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The phrase “gung ho” is an Anglicized version of a Chinese expression. It was adopted as a slogan by a U.S. Marine battalion working in China during World War II. A popular film about the battalion brought the phrase into common use in America and the rest of the English-speaking world. Its original English meaning was to be brave and enthusiastic in the face of danger. Later, it came to be used ironically, meaning someone who maintains such enthusiasm even when there is no reason for it.
During the 1930s, China was involved in a war with neighboring Japan and struggling with the problems of industrialization and a burgeoning population. Aided by sympathetic Americans, Chinese communists created an initiative to aid industrial collectives, or cooperatives. The Chinese phrase gōngyè hézuòshè was adopted as a slogan for this initiative; it means "work together,” a concept important to socialist and communist ideals. The phrase was shortened and Anglicized to “gung ho” for easier use by English speakers involved with the plan.
During World War II, U.S. Marine commander Evans Carlson was given charge of the 2nd Marine Raider Division, later known as Carlson’s Raiders. These raiders were similar to the Special Forces units of the modern U.S. military. They were stationed in China for clandestine raids against Japanese-held territory. To aid troop morale, Carlson adopted the slogan “gung ho,” using it to mean dedicated and unquestioning loyalty to the military command. The slogan was soon used by other Marine units as well.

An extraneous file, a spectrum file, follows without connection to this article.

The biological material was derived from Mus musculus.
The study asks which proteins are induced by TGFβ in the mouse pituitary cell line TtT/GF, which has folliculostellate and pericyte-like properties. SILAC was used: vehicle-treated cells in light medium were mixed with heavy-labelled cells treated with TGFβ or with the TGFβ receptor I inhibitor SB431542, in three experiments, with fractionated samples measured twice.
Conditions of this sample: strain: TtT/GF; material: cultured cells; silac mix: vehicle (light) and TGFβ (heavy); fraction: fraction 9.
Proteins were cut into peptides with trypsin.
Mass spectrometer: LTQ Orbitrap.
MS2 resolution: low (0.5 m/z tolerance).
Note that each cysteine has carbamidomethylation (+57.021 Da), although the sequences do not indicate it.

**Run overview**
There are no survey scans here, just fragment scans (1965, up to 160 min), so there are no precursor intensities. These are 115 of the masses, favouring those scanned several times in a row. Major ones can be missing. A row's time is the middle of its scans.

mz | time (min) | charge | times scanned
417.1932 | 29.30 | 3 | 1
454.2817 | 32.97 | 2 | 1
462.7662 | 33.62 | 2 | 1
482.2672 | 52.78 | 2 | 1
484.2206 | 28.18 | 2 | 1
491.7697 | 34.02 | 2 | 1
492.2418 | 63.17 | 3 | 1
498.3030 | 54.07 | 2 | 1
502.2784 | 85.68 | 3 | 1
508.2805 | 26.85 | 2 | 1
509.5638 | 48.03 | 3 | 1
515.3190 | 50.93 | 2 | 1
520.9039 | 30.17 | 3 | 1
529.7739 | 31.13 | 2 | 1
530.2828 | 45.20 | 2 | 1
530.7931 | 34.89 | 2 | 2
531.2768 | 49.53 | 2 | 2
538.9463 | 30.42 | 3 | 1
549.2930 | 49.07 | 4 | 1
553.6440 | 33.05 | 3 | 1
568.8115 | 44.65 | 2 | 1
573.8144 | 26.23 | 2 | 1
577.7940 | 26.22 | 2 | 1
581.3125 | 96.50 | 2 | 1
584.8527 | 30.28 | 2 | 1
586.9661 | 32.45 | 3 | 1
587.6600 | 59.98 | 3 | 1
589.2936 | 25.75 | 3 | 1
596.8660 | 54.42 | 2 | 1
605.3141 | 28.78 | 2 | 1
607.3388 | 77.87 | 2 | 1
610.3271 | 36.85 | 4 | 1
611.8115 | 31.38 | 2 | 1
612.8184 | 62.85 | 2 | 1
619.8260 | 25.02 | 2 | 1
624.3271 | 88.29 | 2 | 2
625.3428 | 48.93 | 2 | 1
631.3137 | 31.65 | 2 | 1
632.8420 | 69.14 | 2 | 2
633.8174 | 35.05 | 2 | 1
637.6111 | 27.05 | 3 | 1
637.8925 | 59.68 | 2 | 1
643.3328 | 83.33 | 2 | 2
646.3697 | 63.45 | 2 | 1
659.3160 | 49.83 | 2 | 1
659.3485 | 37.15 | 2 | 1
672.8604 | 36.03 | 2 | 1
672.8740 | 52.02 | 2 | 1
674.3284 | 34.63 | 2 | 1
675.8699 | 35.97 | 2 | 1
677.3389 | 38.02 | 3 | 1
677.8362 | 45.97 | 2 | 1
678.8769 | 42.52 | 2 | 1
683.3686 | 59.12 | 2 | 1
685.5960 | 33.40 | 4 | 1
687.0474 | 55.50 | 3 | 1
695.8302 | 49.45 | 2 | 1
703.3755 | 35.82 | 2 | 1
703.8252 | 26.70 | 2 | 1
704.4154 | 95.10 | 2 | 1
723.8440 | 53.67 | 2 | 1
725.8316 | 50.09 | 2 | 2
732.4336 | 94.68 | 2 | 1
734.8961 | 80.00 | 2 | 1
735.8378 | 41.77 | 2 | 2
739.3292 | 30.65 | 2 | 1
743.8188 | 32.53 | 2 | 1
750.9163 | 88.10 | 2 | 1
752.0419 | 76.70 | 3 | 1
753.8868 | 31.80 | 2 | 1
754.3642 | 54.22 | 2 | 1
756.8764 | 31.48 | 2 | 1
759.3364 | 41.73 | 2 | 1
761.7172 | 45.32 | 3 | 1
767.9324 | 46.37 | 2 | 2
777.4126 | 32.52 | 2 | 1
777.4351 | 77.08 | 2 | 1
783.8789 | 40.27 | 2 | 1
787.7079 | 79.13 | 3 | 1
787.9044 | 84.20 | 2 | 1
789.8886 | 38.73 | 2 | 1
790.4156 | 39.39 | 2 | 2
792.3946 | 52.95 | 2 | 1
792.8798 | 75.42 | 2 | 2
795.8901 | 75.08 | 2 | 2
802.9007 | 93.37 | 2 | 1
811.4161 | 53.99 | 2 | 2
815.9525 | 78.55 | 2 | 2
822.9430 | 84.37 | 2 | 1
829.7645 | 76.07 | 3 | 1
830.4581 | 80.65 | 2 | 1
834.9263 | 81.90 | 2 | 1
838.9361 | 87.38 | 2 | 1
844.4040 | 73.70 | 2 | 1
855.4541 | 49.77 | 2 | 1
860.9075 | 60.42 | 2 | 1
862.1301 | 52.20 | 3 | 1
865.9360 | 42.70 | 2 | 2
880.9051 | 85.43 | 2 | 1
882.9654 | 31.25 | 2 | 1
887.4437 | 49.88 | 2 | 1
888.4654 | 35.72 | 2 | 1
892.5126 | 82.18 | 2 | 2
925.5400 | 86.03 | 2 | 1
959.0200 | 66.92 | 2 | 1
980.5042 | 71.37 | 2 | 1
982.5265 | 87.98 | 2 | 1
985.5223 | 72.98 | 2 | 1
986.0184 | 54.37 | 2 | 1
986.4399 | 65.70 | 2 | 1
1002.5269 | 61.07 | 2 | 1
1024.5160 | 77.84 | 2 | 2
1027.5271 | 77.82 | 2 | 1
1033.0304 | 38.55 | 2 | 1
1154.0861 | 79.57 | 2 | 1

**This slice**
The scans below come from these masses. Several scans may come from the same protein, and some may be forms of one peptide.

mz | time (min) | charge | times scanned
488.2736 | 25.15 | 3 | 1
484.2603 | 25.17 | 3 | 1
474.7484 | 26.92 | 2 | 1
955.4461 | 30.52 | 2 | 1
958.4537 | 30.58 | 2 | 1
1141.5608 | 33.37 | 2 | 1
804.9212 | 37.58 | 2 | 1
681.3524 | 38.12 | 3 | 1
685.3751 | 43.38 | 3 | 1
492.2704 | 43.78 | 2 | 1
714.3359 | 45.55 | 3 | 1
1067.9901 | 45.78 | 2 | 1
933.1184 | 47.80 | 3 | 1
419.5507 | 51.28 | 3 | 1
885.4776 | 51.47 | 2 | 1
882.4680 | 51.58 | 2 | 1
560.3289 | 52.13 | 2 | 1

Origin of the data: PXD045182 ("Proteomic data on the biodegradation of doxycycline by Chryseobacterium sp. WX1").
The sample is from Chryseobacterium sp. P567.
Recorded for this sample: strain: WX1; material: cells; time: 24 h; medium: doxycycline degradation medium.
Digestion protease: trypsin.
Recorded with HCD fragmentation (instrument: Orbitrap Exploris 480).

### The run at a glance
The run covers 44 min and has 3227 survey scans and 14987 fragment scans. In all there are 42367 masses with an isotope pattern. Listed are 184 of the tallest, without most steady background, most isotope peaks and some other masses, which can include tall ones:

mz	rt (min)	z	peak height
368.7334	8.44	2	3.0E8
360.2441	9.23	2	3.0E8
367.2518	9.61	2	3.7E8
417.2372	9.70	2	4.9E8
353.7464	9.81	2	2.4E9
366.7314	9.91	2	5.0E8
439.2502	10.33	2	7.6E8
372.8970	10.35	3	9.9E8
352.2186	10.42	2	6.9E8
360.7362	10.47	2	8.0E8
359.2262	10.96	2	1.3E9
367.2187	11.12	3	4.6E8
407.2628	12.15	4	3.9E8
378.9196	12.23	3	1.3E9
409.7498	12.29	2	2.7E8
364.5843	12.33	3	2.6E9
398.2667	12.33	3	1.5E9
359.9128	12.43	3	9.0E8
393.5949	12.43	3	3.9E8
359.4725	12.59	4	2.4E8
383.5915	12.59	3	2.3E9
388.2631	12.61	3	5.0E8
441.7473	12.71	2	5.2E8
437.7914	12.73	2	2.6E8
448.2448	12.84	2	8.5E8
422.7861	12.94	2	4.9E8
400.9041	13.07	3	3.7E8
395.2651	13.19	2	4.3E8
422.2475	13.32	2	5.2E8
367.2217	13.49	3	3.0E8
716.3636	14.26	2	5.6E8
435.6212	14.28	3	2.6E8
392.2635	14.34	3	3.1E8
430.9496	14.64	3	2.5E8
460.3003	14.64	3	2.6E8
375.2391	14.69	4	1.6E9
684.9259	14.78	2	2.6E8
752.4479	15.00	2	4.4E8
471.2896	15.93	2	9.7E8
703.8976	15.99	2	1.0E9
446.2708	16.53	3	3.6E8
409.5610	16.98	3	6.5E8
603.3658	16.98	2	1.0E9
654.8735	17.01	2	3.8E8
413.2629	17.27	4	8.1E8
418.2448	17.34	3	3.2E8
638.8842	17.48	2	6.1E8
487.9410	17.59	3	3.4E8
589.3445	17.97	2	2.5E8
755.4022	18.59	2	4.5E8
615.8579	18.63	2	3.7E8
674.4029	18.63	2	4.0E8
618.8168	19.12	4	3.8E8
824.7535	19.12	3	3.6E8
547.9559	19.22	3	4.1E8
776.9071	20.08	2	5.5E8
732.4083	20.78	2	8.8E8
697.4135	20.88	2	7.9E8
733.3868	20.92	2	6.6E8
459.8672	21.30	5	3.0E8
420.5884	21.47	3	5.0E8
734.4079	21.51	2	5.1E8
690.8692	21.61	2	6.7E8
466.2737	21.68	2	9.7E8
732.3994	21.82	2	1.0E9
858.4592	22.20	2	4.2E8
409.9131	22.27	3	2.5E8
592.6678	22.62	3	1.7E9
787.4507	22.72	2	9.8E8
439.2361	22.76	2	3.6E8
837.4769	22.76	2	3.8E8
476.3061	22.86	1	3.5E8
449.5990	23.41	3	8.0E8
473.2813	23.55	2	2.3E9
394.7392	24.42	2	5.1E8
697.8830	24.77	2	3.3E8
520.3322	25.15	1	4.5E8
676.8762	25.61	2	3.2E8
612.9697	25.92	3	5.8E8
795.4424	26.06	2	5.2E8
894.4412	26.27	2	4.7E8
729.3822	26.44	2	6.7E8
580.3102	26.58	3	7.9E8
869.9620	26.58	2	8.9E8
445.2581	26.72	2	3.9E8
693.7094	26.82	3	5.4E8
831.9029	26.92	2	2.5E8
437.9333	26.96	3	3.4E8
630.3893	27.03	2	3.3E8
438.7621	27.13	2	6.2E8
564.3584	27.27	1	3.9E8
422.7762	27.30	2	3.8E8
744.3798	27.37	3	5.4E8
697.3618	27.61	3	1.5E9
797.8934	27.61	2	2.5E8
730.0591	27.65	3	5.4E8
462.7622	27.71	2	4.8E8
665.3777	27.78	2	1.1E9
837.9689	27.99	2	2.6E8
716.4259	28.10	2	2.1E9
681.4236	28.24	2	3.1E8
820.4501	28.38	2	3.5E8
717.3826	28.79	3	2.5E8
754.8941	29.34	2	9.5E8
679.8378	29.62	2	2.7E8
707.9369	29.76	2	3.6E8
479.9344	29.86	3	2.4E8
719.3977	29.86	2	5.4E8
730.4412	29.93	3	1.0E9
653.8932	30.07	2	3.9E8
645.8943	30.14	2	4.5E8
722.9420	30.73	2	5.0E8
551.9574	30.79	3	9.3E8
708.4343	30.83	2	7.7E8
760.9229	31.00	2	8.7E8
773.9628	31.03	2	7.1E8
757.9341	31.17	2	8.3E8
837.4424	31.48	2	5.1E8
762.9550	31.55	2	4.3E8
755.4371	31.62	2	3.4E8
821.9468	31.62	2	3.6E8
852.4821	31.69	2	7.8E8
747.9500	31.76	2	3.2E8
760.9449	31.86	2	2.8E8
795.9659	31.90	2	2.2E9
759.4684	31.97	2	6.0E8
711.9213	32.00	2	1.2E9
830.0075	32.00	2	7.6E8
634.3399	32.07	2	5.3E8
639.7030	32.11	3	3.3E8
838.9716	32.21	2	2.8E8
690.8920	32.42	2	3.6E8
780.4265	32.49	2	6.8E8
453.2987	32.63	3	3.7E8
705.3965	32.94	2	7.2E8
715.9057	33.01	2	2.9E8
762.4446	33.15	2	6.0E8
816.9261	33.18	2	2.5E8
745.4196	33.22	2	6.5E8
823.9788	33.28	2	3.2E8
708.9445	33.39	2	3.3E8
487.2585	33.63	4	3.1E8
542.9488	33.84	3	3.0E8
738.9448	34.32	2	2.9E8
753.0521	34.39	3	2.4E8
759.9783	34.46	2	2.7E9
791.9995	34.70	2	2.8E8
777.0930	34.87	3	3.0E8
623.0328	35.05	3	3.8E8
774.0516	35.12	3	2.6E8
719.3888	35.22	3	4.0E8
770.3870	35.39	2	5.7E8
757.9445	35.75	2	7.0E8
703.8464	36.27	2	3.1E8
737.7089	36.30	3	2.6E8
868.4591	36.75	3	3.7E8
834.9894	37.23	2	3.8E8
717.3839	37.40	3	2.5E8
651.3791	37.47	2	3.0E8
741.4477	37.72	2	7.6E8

In 1943, while World War II was still going on, Hollywood produced a film about the exploits of Carlson’s Raiders. The movie, called Gung Ho!, was wartime propaganda, a popular genre for audiences on the American home front. It helped give the term widespread use among the American public. After the war was over, the U.S. and its allies became concerned with opposing communist regimes, a period known as the Cold War. Many in the U.S. military had gung-ho attitudes toward ending communism; by then, few realized that the phrase had originated with the early Chinese communists.
Anti-communist sentiment remained high among military leaders and other Americans throughout the following decades. Others felt that military action should be a last resort. They used the phrase “gung ho” ironically; for example, the character played by Sterling Hayden in Stanley Kubrick’s 1964 film Dr. Strangelove was often described by critics this way. The character, an unbalanced military commander, risks a worldwide catastrophe by provoking an attack on the Soviet Union. The term “gung ho” soon took on its current meaning, as someone enthusiastic about his or her duty to the point of becoming overzealous.